Over 60 artists, celebrities and community leaders from around the country have been asked to transform simple wooden boxes into elaborate works of art. These boxes will be sold at a special celebrity art auction on Friday, July 8, from 7 to 10 p.m. at the National Hispanic Cultural Center to raise funds for the center's foundation. There'll be music by Jasper along with wine and tapas. Tickets are $25. To order, call 766-9858. You can preview the art as well as read about each artist at www.nhccnm.org. (Click on the yellow "Tesoros" box.)
Let's be honest. Art isn't the only factor to consider when evaluating the quality of a gallery. Atmosphere always plays a significant role. The truth is that most people enjoy a little romantic ambience to go with their art viewing, and why shouldn't they? Fine visual art deserves a fine visual space in which it can be viewed.
This year's winner of the Manoa Project's statewide playwriting competition is Ashes by Shannon Rogers of La Cueva High School. Ashes follows a group of slaves struggling to find belief in their humanity. It's the third year for this impressive teen playwriting and ensemble apprenticeship program, which features four performances of the winning play at the Tricklock Performance Space—all produced and performed by the Manoa Ensemble. Composed of young artists, the ensemble is created during a theater-training institute that runs all summer. On Saturday, July 9, at 2 p.m. the Manoa Ensemble will also present a staged reading of the runner up, Love Something Like a Blender by Dani Mettler of Sandia Prep. $6 suggested donation. Ashes runs July 7 through July 10, Thursday through Saturday at 8 p.m., Sunday at 6 p.m. at the Tricklock Performance Space (112 Washington SE). $12 general, $9 students/seniors. 254-8393 or www.tricklock.com.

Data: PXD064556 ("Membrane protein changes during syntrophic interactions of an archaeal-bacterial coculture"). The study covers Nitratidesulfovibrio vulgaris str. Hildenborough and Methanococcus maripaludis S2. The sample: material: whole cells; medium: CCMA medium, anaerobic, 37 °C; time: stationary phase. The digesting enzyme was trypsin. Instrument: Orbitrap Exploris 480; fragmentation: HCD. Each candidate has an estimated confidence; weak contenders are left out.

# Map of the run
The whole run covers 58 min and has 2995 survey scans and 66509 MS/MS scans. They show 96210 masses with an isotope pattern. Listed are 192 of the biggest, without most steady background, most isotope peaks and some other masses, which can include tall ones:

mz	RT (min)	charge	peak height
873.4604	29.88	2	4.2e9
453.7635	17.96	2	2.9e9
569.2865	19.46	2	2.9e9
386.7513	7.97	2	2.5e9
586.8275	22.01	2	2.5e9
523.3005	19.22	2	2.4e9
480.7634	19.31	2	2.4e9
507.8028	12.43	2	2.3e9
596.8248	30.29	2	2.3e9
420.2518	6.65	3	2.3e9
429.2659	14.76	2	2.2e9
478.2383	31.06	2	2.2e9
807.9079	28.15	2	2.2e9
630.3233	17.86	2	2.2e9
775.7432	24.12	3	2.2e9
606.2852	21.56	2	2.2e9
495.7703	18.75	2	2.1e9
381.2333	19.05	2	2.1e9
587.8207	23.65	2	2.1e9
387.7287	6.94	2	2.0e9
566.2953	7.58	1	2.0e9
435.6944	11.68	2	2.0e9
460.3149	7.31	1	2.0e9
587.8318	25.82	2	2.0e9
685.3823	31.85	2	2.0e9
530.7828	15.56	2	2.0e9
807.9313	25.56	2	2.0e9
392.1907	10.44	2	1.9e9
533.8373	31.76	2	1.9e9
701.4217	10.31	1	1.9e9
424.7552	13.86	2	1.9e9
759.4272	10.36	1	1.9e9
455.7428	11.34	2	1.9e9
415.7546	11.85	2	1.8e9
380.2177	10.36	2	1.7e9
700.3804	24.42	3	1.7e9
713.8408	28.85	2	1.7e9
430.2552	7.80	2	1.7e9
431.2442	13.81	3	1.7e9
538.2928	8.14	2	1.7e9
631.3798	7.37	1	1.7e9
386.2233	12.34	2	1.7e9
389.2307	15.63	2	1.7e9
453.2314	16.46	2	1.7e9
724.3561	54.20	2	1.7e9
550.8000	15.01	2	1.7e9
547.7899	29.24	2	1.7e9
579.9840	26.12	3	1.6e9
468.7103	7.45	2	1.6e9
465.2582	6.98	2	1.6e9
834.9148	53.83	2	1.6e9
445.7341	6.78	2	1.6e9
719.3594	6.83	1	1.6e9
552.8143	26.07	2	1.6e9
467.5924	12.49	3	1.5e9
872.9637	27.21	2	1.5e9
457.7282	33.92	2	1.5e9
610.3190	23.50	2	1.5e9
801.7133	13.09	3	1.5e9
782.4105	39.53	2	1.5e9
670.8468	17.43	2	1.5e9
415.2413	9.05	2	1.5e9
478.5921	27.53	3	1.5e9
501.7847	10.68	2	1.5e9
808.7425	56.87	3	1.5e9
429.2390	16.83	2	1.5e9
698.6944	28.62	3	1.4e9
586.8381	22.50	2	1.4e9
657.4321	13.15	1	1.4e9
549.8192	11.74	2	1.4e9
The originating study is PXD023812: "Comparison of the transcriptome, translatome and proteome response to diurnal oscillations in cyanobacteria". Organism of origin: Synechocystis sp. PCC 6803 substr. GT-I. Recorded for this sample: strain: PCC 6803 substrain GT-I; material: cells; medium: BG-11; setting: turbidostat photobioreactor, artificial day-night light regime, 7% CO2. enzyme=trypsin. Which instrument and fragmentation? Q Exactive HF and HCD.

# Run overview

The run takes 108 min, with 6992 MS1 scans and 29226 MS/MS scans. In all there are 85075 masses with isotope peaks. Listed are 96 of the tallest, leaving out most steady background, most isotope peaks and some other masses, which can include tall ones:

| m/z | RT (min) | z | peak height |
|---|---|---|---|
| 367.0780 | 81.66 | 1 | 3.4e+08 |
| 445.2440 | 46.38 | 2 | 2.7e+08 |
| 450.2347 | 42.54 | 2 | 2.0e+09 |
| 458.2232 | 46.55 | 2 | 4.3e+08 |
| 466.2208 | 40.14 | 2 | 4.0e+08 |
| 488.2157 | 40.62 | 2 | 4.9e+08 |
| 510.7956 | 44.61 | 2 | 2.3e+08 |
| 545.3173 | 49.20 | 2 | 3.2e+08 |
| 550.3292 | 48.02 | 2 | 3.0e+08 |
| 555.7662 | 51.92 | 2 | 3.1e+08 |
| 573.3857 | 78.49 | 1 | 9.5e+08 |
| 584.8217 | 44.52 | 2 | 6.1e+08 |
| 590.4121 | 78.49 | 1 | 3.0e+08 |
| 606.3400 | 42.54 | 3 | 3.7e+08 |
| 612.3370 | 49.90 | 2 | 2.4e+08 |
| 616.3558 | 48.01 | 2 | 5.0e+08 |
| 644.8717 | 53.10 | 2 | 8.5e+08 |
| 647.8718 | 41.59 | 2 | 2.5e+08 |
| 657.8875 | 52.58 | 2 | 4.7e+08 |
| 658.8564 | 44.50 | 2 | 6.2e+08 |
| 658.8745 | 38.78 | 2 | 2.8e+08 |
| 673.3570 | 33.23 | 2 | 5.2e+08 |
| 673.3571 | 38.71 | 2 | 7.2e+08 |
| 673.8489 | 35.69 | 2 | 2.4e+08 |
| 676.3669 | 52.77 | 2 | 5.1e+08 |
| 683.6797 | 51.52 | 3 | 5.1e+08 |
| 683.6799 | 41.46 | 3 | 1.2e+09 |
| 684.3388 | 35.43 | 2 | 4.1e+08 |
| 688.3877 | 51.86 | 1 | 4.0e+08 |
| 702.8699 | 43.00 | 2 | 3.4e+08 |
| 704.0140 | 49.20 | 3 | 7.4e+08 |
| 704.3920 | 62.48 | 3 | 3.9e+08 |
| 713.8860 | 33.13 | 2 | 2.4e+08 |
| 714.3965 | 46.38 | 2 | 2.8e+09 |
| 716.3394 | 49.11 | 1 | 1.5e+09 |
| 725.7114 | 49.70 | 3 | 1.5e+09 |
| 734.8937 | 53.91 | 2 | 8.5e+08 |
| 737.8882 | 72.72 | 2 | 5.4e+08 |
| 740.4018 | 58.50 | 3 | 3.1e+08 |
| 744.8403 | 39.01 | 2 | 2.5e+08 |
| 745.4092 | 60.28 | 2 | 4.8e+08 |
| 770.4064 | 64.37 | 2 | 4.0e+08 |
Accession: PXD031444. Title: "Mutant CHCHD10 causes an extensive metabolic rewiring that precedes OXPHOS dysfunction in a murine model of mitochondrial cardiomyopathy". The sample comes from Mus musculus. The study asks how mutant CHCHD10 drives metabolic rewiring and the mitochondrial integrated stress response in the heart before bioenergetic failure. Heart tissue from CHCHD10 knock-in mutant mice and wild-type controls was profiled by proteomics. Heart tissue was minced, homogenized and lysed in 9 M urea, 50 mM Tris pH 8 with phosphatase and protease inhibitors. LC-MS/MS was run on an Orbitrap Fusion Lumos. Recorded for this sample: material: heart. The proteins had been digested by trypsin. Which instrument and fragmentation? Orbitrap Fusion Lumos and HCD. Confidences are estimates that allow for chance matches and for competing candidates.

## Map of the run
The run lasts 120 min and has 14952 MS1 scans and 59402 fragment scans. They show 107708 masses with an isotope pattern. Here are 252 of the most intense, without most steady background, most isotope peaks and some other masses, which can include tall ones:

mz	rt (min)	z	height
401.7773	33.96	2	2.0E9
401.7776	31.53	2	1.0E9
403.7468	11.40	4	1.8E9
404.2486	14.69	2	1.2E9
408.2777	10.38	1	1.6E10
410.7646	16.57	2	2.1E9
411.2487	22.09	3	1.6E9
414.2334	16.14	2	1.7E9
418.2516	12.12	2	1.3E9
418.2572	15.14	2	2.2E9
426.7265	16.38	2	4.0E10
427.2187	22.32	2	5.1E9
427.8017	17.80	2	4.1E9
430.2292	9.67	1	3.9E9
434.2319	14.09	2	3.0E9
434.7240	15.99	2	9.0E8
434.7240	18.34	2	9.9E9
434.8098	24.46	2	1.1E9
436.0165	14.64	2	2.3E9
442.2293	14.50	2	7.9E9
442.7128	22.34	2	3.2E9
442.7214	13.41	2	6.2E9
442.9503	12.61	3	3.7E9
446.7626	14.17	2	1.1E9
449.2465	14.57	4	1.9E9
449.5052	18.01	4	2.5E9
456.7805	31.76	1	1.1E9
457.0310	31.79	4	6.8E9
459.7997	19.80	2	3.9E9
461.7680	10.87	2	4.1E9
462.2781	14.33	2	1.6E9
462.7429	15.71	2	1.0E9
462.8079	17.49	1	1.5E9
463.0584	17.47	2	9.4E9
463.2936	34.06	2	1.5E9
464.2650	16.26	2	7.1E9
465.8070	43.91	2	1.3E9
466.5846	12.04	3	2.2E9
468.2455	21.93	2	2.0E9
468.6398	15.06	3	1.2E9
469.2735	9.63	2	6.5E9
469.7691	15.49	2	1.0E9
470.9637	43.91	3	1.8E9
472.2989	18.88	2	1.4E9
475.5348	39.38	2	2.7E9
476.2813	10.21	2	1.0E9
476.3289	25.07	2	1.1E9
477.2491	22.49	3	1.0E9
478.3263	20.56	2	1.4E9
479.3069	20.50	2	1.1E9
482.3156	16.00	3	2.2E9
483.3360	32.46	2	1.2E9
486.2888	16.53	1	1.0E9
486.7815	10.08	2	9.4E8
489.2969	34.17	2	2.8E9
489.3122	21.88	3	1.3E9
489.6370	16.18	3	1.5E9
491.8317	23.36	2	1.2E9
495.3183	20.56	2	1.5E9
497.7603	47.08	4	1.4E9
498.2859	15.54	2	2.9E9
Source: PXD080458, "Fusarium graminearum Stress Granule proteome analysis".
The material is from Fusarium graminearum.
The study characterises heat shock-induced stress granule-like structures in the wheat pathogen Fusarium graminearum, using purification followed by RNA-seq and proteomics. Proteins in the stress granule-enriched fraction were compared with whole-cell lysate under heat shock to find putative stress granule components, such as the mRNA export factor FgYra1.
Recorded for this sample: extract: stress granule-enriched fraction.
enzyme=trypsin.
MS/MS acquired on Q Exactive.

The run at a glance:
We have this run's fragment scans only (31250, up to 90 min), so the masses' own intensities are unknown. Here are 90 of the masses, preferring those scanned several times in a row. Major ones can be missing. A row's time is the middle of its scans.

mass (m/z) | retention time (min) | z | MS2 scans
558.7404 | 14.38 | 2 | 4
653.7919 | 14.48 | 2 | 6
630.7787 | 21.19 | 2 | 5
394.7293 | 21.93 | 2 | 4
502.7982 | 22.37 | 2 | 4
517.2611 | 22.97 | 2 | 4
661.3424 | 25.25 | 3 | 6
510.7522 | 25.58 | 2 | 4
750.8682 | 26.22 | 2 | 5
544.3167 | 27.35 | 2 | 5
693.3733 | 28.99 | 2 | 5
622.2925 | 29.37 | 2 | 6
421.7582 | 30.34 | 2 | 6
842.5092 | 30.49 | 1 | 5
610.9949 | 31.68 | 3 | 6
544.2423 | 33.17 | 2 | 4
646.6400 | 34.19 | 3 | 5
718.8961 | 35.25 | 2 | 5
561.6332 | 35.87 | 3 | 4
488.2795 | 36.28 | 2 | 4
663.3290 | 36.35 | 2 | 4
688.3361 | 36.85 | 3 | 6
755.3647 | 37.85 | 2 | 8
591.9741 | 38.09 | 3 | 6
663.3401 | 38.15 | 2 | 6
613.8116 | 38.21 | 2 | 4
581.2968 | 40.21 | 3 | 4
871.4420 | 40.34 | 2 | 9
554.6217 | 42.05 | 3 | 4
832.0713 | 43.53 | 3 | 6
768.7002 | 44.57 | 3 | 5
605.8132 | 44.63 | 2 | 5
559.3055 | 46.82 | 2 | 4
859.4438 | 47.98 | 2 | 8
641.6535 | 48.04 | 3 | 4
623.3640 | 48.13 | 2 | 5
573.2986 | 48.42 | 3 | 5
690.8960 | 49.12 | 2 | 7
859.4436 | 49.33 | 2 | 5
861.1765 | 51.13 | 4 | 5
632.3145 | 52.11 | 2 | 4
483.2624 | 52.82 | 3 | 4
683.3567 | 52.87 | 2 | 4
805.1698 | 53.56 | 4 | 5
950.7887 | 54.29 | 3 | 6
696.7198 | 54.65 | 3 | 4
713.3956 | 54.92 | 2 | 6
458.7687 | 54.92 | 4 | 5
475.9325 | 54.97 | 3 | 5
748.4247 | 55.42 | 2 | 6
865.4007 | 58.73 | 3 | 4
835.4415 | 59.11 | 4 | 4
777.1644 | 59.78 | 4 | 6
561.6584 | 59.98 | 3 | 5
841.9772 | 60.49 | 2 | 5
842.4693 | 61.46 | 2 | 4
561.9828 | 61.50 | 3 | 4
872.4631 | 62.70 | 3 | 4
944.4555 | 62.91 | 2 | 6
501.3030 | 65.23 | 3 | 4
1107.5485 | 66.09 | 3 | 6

Good things never happen in stories that begin at gas stations on the New Jersey interstate, so when John Haskell's new novel American Purgatorio opens on the Palisades Parkway, you sort of know something is up. Sure enough, as soon as our hero Jack exits the filling station office, snacks in hand, he realizes that his car—and his wife, who was in it—are both gone. Most men would fly into a rage of confusion, but Jack simply sits down and decides to wait it out. "Something had happened," he says, confident of his powers to simply reason his way out of panic. "That much I could translate."
Buster Keaton's classic independent films from the '20s weren't merely ahead of their time. They were ahead of our time. Keaton created 10 classic feature-length films and 19 shorts filled with eye-popping effects and acrobatics that can't and won't ever be imitated with anything approaching his sense of visual and comedic style. These films are silent. They're black and white. Yet they somehow look like products of the 21st century.